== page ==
Foulke has superb command -- five walks so far in 22-plus innings -- and frequently gets ahead of hitters. That efficiency limits his workload and enables more frequent use. And his changeup not only provides him with two out-pitches, but allows for contrast and improves his fastball. Finally, there's his delivery -- Foulke is a "dart-thrower,'' as though carefully taking aim in the split-second before release -- which causes deception for the hitter.

He was worth the investment because of his history: he's never allowed batters to hit better than .225; he's never had an ERA higher than 2.97 and never failed to make at least 65 appearances over the last five years. In the American League, only Mariano Rivera and Troy Percival have converted a higher percentage of save chances, and even then, only marginally so.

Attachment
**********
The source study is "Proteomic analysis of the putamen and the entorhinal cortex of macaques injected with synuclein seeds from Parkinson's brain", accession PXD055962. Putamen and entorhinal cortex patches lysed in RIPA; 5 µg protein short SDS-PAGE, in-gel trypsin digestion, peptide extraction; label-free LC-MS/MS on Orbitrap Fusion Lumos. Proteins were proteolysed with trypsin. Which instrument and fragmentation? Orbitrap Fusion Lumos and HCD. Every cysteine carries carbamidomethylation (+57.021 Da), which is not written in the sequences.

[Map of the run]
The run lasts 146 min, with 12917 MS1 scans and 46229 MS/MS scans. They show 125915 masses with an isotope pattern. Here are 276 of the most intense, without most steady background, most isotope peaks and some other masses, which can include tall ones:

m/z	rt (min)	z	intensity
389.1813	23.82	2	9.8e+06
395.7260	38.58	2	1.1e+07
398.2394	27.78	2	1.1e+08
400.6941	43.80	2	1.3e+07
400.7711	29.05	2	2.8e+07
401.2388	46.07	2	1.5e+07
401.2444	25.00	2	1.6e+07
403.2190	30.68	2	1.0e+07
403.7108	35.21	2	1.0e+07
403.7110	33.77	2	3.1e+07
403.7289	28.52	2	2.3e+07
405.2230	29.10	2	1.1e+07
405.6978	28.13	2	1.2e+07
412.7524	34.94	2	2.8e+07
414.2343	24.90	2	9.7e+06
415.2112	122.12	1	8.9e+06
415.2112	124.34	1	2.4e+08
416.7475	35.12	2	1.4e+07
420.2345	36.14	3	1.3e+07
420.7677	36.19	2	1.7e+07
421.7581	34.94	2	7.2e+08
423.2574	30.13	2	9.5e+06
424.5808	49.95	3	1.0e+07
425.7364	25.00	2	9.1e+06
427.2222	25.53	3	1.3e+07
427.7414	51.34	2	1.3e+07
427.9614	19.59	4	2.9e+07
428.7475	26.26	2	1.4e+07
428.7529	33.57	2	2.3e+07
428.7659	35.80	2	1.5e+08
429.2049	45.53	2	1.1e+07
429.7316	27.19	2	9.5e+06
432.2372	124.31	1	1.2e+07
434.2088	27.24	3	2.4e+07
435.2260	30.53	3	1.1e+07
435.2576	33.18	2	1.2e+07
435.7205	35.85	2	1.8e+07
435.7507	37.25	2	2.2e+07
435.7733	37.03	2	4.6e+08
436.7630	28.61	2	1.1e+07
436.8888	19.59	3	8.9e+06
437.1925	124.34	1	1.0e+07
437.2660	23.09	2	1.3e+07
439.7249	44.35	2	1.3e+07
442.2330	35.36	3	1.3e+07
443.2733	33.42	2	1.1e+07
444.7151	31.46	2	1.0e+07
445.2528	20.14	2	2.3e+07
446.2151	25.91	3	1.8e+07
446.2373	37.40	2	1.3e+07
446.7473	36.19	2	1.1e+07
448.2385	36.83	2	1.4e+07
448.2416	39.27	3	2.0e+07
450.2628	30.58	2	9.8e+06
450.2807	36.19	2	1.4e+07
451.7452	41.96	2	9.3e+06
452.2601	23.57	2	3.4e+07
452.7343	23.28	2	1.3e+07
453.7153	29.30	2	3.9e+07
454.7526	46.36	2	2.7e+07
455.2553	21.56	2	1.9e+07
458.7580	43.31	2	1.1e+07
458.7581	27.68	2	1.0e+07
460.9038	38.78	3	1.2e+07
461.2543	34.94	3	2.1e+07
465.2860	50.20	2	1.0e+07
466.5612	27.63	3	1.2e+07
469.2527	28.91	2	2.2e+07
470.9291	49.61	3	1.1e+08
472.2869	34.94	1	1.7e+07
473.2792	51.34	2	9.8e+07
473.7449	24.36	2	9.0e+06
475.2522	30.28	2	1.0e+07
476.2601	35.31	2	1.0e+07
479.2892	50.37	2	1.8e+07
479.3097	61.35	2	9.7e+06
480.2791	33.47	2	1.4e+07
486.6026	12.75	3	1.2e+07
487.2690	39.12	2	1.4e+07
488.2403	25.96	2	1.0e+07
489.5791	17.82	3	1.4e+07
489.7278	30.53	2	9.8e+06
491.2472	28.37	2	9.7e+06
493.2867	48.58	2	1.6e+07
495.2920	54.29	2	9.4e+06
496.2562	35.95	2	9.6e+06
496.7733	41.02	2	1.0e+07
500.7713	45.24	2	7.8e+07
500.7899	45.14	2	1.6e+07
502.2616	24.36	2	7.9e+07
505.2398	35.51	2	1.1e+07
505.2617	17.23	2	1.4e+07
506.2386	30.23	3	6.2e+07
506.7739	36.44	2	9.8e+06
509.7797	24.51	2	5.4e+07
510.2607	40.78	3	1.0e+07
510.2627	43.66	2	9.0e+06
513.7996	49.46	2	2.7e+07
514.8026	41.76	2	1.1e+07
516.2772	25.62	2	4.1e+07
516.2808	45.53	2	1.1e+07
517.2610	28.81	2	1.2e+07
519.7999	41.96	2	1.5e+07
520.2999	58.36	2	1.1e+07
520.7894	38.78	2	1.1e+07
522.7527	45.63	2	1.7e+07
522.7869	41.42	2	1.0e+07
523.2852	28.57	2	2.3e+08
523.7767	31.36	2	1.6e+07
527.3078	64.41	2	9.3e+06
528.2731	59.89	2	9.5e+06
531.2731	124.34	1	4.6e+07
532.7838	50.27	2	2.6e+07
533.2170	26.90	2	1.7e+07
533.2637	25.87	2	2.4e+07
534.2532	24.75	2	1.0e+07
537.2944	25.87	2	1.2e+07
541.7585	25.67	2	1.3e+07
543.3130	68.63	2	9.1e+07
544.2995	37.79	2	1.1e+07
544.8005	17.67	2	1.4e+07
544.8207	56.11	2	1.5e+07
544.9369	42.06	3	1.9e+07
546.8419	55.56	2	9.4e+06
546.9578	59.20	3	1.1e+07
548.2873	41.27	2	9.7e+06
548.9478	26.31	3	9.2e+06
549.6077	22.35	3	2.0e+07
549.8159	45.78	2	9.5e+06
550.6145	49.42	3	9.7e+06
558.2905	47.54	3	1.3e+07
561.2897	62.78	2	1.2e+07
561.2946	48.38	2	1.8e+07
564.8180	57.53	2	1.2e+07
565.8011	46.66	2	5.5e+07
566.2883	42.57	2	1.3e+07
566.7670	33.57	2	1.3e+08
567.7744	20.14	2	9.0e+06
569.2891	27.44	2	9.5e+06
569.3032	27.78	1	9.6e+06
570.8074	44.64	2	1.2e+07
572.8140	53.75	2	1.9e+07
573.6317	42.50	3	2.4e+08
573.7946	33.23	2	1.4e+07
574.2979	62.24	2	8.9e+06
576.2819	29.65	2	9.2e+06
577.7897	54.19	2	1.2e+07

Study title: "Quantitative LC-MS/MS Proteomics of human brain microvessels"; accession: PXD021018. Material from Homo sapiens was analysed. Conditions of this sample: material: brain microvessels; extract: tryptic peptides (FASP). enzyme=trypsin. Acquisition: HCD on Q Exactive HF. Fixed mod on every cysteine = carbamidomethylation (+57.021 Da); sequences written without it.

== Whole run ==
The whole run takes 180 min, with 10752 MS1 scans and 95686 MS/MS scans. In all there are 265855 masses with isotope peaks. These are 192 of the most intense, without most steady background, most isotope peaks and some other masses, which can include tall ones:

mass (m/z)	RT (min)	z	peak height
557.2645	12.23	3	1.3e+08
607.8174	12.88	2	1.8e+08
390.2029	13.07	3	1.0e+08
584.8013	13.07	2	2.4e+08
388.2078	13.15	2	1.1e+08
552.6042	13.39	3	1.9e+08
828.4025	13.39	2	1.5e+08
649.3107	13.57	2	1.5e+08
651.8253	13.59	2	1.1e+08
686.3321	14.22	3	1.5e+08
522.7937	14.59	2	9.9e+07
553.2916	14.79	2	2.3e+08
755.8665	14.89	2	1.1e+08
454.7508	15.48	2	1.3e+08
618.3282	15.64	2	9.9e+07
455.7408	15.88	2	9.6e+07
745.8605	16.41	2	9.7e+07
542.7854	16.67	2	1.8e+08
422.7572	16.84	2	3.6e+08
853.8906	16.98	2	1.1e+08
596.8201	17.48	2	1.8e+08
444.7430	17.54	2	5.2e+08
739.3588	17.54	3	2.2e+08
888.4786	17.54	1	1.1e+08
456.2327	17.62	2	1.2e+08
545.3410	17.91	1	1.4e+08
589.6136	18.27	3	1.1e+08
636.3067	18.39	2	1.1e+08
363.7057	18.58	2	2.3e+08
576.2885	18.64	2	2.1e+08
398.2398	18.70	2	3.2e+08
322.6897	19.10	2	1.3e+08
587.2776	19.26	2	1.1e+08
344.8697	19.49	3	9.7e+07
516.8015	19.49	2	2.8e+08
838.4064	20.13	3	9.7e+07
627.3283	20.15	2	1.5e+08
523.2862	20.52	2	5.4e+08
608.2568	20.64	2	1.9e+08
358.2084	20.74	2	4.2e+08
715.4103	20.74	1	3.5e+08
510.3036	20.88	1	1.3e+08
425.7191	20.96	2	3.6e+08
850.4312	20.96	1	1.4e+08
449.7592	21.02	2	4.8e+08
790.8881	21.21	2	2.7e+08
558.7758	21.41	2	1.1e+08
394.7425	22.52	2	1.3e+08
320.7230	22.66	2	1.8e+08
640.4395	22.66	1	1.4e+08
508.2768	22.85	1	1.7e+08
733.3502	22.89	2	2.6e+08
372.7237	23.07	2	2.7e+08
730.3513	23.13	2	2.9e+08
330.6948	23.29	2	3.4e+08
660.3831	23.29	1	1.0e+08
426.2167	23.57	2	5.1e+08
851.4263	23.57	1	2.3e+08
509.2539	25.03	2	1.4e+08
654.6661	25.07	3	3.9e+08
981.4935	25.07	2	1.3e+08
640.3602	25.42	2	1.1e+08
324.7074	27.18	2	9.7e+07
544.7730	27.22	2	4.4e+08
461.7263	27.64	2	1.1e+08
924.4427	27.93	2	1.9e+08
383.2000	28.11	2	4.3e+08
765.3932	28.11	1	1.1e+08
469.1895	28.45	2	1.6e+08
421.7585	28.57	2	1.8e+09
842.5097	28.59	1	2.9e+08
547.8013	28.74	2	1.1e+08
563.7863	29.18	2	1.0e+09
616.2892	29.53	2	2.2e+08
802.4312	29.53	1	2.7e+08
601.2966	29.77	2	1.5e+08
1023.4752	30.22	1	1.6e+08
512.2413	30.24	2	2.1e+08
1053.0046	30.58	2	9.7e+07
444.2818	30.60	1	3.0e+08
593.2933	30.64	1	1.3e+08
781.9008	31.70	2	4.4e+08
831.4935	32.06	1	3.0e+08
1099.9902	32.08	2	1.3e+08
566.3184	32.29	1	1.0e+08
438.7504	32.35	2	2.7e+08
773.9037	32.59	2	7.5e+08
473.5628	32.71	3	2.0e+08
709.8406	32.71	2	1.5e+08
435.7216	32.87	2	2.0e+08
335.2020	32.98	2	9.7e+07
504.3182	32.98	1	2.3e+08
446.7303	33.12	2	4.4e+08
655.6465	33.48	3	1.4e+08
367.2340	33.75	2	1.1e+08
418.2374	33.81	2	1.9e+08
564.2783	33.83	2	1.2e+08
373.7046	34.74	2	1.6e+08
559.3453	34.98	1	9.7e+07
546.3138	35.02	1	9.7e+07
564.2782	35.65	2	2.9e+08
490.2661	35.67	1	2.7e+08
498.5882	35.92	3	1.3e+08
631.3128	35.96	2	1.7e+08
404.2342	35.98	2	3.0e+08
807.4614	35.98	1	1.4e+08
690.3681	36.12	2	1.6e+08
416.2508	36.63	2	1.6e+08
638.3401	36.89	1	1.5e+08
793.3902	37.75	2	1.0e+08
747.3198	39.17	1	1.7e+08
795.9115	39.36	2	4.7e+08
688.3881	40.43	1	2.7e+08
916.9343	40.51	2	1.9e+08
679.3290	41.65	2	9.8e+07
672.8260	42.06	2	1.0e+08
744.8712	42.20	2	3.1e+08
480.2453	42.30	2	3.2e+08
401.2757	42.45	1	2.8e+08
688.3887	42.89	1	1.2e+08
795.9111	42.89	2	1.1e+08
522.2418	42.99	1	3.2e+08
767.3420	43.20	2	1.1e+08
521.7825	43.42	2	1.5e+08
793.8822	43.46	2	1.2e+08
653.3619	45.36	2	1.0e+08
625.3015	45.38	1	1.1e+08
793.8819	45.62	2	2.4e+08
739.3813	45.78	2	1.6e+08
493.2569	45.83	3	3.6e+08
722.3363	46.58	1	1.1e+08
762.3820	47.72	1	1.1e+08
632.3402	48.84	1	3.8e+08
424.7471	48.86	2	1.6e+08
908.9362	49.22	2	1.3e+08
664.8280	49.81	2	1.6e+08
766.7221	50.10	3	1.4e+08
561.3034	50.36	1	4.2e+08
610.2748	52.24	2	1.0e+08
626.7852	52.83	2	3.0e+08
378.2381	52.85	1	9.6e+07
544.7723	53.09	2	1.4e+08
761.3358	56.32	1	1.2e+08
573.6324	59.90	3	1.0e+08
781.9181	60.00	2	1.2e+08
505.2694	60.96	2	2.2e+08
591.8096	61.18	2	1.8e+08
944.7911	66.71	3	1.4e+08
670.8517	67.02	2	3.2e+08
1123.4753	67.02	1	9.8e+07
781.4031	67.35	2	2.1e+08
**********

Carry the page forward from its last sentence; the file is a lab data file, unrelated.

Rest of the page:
"It's really hard to find, in any pitcher, a track record of five years of consistent relief performance with no chink in the armor,'' said Epstein.

If Foulke is the reliable, final link in the bullpen chain-of-command, pitching coach Dave Wallace cites Embree and Timlin as "the cornerstones of it all. They can do a lot of things.''

Timlin is the workhorse sinkerball specialist who serves as a second coach in the bullpen, according to Wallace, "making sure guys focus on the right thing.''

Embree provides a rare power arm from the left side -- in contrast to the surfeit of southpaw junk dealers on most staffs -- and is capable of closing games, as is Williamson, who had 21 saves last July before being obtained from Cincinnati.

A deep and experienced setup staff is the exclusive province of big-budget teams. When small-market teams have to cut financial corners, they often do so in the bullpen, making do with young pitchers and/or inexpensive journeymen.